Old Fitzgerald releases, from Heaven Hill, remain some of the most sought-after allocated bourbons on the market. Part of that comes from the mystique behind the wheated bourbon’s history with the Van Winkle family. Another aspect of the hype is that these are released in pretty small quantities to a select few markets and liquor stores (allocations), making them catnip on the secondary market. Lastly, there’s the quality of the juice in the bottle — it’s usually stellar.
Today, we’re digging into the whiskey in these fancy decanters to see how the two 2021 drops stand up side-by-side. We’re comparing the just-dropped Fall release (an eleven-year-old bourbon) with the Spring release (an eight-year-old bourbon). We’re looking at what’s changed, what’s the same, and which is better.
To do that, I’ll be pulling in my review of the Spring 2021 release’s tasting notes for comparison’s sake after I review the new Fall 2021 release. Then I’ll sum everything up at the end and see if I can manage to pick a favorite. Let’s dive in!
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Old Fitzgerald Bottled-in-Bond 11 Years Aged, Fall 2021
Average Price: $110 MSRP
The juice in this decanter is an eleven-year-old bourbon pulled from barrels in Warehouse EE. The wheated bourbon was loaded into the rickhouse back in the spring of 2010 and left alone until 2021. The whiskey was then vatted and proofed down to the bottled-in-bond proof of 50 percent or 100 proof, as per federal law.
This opens shockingly light with a note of dried fruit, creamy vanilla pudding, a touch of applewood with a smidge of cinnamon and clove, and the lightest note of leather. The palate leans into the maltiness of the wheat while touching back on that dried fruit (think sultanas and dates) and gently indulging in holiday cake spice, candied fruits, a hint of cedar-infused tobacco leaves, dry grass, and a malty cracker imbued with toffee and maybe a hint of dried almond shells. The end is pure silk with a line towards the drier aspects of the taste and malt plus a final note of piney firewood and apple-cinnamon fritters.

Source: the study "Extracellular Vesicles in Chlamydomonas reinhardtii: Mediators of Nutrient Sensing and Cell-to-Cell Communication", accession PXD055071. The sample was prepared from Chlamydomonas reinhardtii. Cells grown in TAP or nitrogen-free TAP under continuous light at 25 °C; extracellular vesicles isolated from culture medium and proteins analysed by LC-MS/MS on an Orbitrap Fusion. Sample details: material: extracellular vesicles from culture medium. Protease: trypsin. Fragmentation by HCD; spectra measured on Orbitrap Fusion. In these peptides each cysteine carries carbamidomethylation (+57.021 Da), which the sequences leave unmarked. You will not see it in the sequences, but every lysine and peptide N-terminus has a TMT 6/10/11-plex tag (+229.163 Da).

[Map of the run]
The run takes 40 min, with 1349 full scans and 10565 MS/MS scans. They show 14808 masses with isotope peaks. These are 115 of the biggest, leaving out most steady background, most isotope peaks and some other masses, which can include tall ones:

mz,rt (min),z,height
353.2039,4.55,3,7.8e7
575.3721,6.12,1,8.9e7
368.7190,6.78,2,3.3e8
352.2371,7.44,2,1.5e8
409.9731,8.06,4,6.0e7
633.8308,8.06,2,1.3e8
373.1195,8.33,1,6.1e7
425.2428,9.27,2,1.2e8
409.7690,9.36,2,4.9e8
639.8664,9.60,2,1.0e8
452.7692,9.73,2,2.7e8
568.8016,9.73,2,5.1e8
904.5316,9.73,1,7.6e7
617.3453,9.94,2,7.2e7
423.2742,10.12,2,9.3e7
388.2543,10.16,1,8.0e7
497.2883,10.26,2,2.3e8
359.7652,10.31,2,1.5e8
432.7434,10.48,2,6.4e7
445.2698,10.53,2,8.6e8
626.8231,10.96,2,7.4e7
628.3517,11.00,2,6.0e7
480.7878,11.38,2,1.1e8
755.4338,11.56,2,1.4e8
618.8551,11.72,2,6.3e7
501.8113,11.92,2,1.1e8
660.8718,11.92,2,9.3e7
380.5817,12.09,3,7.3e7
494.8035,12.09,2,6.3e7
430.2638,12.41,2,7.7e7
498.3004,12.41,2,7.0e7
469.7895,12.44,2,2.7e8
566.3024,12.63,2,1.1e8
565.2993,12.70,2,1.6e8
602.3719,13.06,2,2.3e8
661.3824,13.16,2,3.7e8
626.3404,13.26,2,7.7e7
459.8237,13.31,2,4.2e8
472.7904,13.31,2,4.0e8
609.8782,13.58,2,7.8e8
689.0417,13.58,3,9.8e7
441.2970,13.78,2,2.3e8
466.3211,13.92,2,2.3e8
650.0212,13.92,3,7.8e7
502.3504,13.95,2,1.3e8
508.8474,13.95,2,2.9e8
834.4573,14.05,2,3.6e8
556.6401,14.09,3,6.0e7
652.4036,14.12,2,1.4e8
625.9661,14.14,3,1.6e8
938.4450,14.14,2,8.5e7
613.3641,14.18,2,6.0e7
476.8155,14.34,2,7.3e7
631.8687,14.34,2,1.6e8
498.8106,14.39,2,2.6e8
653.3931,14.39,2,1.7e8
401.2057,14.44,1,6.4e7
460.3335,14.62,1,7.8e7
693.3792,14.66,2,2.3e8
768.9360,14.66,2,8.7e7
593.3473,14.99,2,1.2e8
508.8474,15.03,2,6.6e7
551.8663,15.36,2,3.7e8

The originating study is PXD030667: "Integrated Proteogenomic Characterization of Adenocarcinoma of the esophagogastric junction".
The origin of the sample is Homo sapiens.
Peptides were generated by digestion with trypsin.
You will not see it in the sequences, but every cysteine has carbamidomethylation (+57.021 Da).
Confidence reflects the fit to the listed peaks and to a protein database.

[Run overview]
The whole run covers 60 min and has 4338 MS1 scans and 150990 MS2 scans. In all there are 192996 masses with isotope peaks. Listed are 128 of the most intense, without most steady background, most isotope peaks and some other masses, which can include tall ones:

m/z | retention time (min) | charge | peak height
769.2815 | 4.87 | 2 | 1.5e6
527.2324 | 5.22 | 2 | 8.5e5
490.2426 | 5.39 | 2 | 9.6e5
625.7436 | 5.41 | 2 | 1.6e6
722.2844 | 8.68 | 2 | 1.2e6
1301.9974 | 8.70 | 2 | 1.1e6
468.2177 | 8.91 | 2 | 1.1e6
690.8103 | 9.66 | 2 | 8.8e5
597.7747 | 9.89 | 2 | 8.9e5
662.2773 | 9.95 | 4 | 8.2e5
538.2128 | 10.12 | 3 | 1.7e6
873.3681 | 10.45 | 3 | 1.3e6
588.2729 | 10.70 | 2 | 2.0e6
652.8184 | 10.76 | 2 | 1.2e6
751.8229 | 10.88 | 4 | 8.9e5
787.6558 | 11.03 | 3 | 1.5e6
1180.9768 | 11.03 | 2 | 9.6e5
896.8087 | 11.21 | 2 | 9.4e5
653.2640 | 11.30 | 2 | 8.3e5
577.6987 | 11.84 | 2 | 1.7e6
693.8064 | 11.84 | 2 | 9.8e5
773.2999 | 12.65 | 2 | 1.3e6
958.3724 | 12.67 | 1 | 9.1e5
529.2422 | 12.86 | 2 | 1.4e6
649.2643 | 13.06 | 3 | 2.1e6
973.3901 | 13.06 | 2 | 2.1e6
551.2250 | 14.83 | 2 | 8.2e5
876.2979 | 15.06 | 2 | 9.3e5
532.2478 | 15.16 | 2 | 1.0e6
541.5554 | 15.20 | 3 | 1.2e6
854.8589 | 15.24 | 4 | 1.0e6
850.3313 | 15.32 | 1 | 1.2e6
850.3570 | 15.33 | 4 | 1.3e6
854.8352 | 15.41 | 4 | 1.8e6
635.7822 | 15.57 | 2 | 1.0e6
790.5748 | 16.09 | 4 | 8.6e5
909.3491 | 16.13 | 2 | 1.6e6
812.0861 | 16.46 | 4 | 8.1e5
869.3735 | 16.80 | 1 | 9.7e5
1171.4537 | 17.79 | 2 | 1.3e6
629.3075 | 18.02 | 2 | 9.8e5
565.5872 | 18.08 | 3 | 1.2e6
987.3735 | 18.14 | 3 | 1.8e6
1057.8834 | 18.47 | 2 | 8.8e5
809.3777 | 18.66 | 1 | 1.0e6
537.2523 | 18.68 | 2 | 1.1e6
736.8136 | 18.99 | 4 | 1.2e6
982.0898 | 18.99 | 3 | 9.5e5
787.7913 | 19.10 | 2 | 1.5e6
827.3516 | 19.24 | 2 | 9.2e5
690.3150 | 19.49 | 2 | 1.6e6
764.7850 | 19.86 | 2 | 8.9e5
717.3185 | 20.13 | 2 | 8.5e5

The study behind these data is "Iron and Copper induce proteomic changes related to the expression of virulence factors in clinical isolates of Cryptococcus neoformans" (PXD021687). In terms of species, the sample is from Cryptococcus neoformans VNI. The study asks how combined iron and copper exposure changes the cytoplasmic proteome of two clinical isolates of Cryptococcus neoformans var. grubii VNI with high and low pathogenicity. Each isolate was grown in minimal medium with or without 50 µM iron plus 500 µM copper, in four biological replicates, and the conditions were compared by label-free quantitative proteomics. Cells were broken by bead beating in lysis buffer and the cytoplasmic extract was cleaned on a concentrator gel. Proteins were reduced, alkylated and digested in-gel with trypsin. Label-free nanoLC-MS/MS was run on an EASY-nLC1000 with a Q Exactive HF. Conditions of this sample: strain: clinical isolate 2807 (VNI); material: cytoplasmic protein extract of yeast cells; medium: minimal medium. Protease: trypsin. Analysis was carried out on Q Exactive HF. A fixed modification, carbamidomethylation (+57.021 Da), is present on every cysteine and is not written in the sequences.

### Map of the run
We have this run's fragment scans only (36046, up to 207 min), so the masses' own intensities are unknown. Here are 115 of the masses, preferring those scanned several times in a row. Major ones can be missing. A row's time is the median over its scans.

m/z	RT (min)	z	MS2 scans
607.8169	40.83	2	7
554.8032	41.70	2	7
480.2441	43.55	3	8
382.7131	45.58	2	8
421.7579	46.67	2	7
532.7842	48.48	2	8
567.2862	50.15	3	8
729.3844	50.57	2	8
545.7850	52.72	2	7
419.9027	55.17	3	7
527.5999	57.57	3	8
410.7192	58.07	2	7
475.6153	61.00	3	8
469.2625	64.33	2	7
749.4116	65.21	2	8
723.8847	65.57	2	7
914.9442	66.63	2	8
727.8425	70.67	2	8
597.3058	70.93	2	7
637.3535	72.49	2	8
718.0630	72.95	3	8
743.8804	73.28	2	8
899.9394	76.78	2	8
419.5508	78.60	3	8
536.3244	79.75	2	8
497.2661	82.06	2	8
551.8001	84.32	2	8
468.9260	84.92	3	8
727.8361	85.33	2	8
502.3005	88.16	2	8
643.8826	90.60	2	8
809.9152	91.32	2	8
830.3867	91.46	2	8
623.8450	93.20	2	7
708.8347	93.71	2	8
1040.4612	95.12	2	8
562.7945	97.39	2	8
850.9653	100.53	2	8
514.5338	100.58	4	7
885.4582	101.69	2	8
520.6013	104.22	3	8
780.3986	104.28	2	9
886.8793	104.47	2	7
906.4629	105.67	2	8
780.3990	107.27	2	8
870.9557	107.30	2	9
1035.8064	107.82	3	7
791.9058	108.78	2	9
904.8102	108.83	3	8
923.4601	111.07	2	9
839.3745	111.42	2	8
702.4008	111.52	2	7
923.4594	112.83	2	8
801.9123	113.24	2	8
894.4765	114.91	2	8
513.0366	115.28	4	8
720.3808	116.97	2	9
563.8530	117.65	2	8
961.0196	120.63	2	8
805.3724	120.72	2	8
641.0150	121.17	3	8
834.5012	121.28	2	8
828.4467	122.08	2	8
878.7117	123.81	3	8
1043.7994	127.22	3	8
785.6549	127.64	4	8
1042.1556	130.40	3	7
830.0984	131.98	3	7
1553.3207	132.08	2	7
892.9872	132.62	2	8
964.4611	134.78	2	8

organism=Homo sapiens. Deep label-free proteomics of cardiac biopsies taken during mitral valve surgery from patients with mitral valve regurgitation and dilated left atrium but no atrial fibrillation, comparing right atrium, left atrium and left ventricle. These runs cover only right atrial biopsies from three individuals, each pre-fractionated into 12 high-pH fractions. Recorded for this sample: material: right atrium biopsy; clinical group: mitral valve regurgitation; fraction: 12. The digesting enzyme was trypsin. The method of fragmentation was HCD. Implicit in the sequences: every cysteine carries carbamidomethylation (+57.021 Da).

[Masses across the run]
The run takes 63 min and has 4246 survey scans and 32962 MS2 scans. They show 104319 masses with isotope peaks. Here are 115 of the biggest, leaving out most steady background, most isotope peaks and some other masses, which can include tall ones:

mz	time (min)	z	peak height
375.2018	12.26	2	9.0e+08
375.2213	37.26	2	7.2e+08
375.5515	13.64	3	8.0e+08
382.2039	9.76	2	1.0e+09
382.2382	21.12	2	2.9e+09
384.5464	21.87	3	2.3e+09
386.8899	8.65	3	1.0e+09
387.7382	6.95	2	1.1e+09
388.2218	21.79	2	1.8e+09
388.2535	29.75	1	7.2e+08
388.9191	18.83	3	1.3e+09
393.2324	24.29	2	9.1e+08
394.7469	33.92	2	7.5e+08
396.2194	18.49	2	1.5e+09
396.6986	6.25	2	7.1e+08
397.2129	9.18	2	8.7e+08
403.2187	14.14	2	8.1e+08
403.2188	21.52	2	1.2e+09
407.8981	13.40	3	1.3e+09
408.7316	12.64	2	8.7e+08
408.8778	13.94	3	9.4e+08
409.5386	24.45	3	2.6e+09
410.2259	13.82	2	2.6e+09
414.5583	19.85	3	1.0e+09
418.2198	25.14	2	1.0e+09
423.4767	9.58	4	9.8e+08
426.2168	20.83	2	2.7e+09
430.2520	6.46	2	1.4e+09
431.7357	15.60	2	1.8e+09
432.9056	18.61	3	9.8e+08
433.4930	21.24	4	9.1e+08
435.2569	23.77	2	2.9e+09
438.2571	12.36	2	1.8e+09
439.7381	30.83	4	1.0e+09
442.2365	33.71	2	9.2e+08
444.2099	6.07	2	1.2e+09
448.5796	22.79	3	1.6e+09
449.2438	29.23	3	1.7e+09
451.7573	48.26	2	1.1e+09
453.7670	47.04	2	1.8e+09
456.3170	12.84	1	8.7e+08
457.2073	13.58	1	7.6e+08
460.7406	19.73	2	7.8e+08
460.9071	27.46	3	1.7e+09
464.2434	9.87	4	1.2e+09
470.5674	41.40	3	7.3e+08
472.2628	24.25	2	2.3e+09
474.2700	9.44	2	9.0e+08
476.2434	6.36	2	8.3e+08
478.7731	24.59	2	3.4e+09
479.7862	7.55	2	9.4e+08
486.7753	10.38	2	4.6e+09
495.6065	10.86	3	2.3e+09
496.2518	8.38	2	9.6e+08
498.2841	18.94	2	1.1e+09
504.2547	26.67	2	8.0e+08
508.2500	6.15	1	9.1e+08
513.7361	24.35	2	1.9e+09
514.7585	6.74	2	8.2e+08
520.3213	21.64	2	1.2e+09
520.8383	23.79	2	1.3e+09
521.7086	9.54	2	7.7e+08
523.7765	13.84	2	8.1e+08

This is pretty damn even-keeled and delicious. It’s amazingly approachable while bringing some serious depth. You really get more and more as you go back for another nose and sip, again and again. It grows, makes sense, and is incredibly crushable.
98/100 — This was damn near perfect. It’s also very easy to drink, making it a wonderful sipper while it’s still warm out.
FOR COMPARISON: Old Fitzgerald Bottled-in-Bond 8 Years Aged, Spring 2021
Average Price: $85 MSRP
This year’s spring release is a marriage of eight-year-old whiskeys produced in the spring of 2013. That distilled juice rested in barrels spread throughout three warehouses on several different floors. In spring of this year, those barrels were vatted and whiskey was proofed down to 100 (per bottled-in-bond law). Then the whiskey was filled into Old Fitzgerald’s signature decanters and sent out into the world.
Goddamn! This is gorgeous. The nose draws you in with warming eggnog spice, creamy vanilla pudding, rich toffee, mild fruit, and a hint of wet cedar and very muted citrus. To say this is “smooth” would be an understatement. The silky taste dances around oven-hot pans of pecan and maple-glazed sticky buns with plenty of cinnamon and nutmeg next to caramelized orange peel vibes and lightness that’s almost hard to believe. The finish is long, effervescent, and leaves you with this soft sense of having just eaten the best oatmeal raisin cookie of your life with just the right amounts of oats, spice, raisins, brown sugar, and crumble.
We can see how people go crazy for this juice. This is one of the most beautiful American whiskeys we’ve had in a while. This is classic bourbon flavors in a classic decanter but elevated to the next level. The taste is welcoming and fills you with a sense of ease. There are no rough edges. It’s somehow light while also brimming with big flavors. It’s a goddamn masterpiece.
Ugh… I almost hate to do this, seeing as it’s such a high ranking for our first single bottle review of the year. But I just nosed and re-tasted this expression against my two favorite expressions of 2020 and, whew — 99/100. Final answer.
Tasting these both again today, I have to give the edge to the Spring release. But I have to caveat that with the fact that my palate really loves those big, syrupy, Christmas cookie, spicy notes. The Fall 2021 is a masterstroke but a little drier and more into the woody spice barks with less textural depth and a little bit shorter finish.
I kind of feel like the Spring 2021 is going to be my go-to winter sipper after big meals with roasted fowl. The Fall 2021, on the other hand, feels like a late-summer sipper before things start to get too brisk and rainy. But, let’s be honest, I’m super-duper splitting hairs over these two exceptional whiskeys. I know, I know… great whiskey tastes great, who knew!?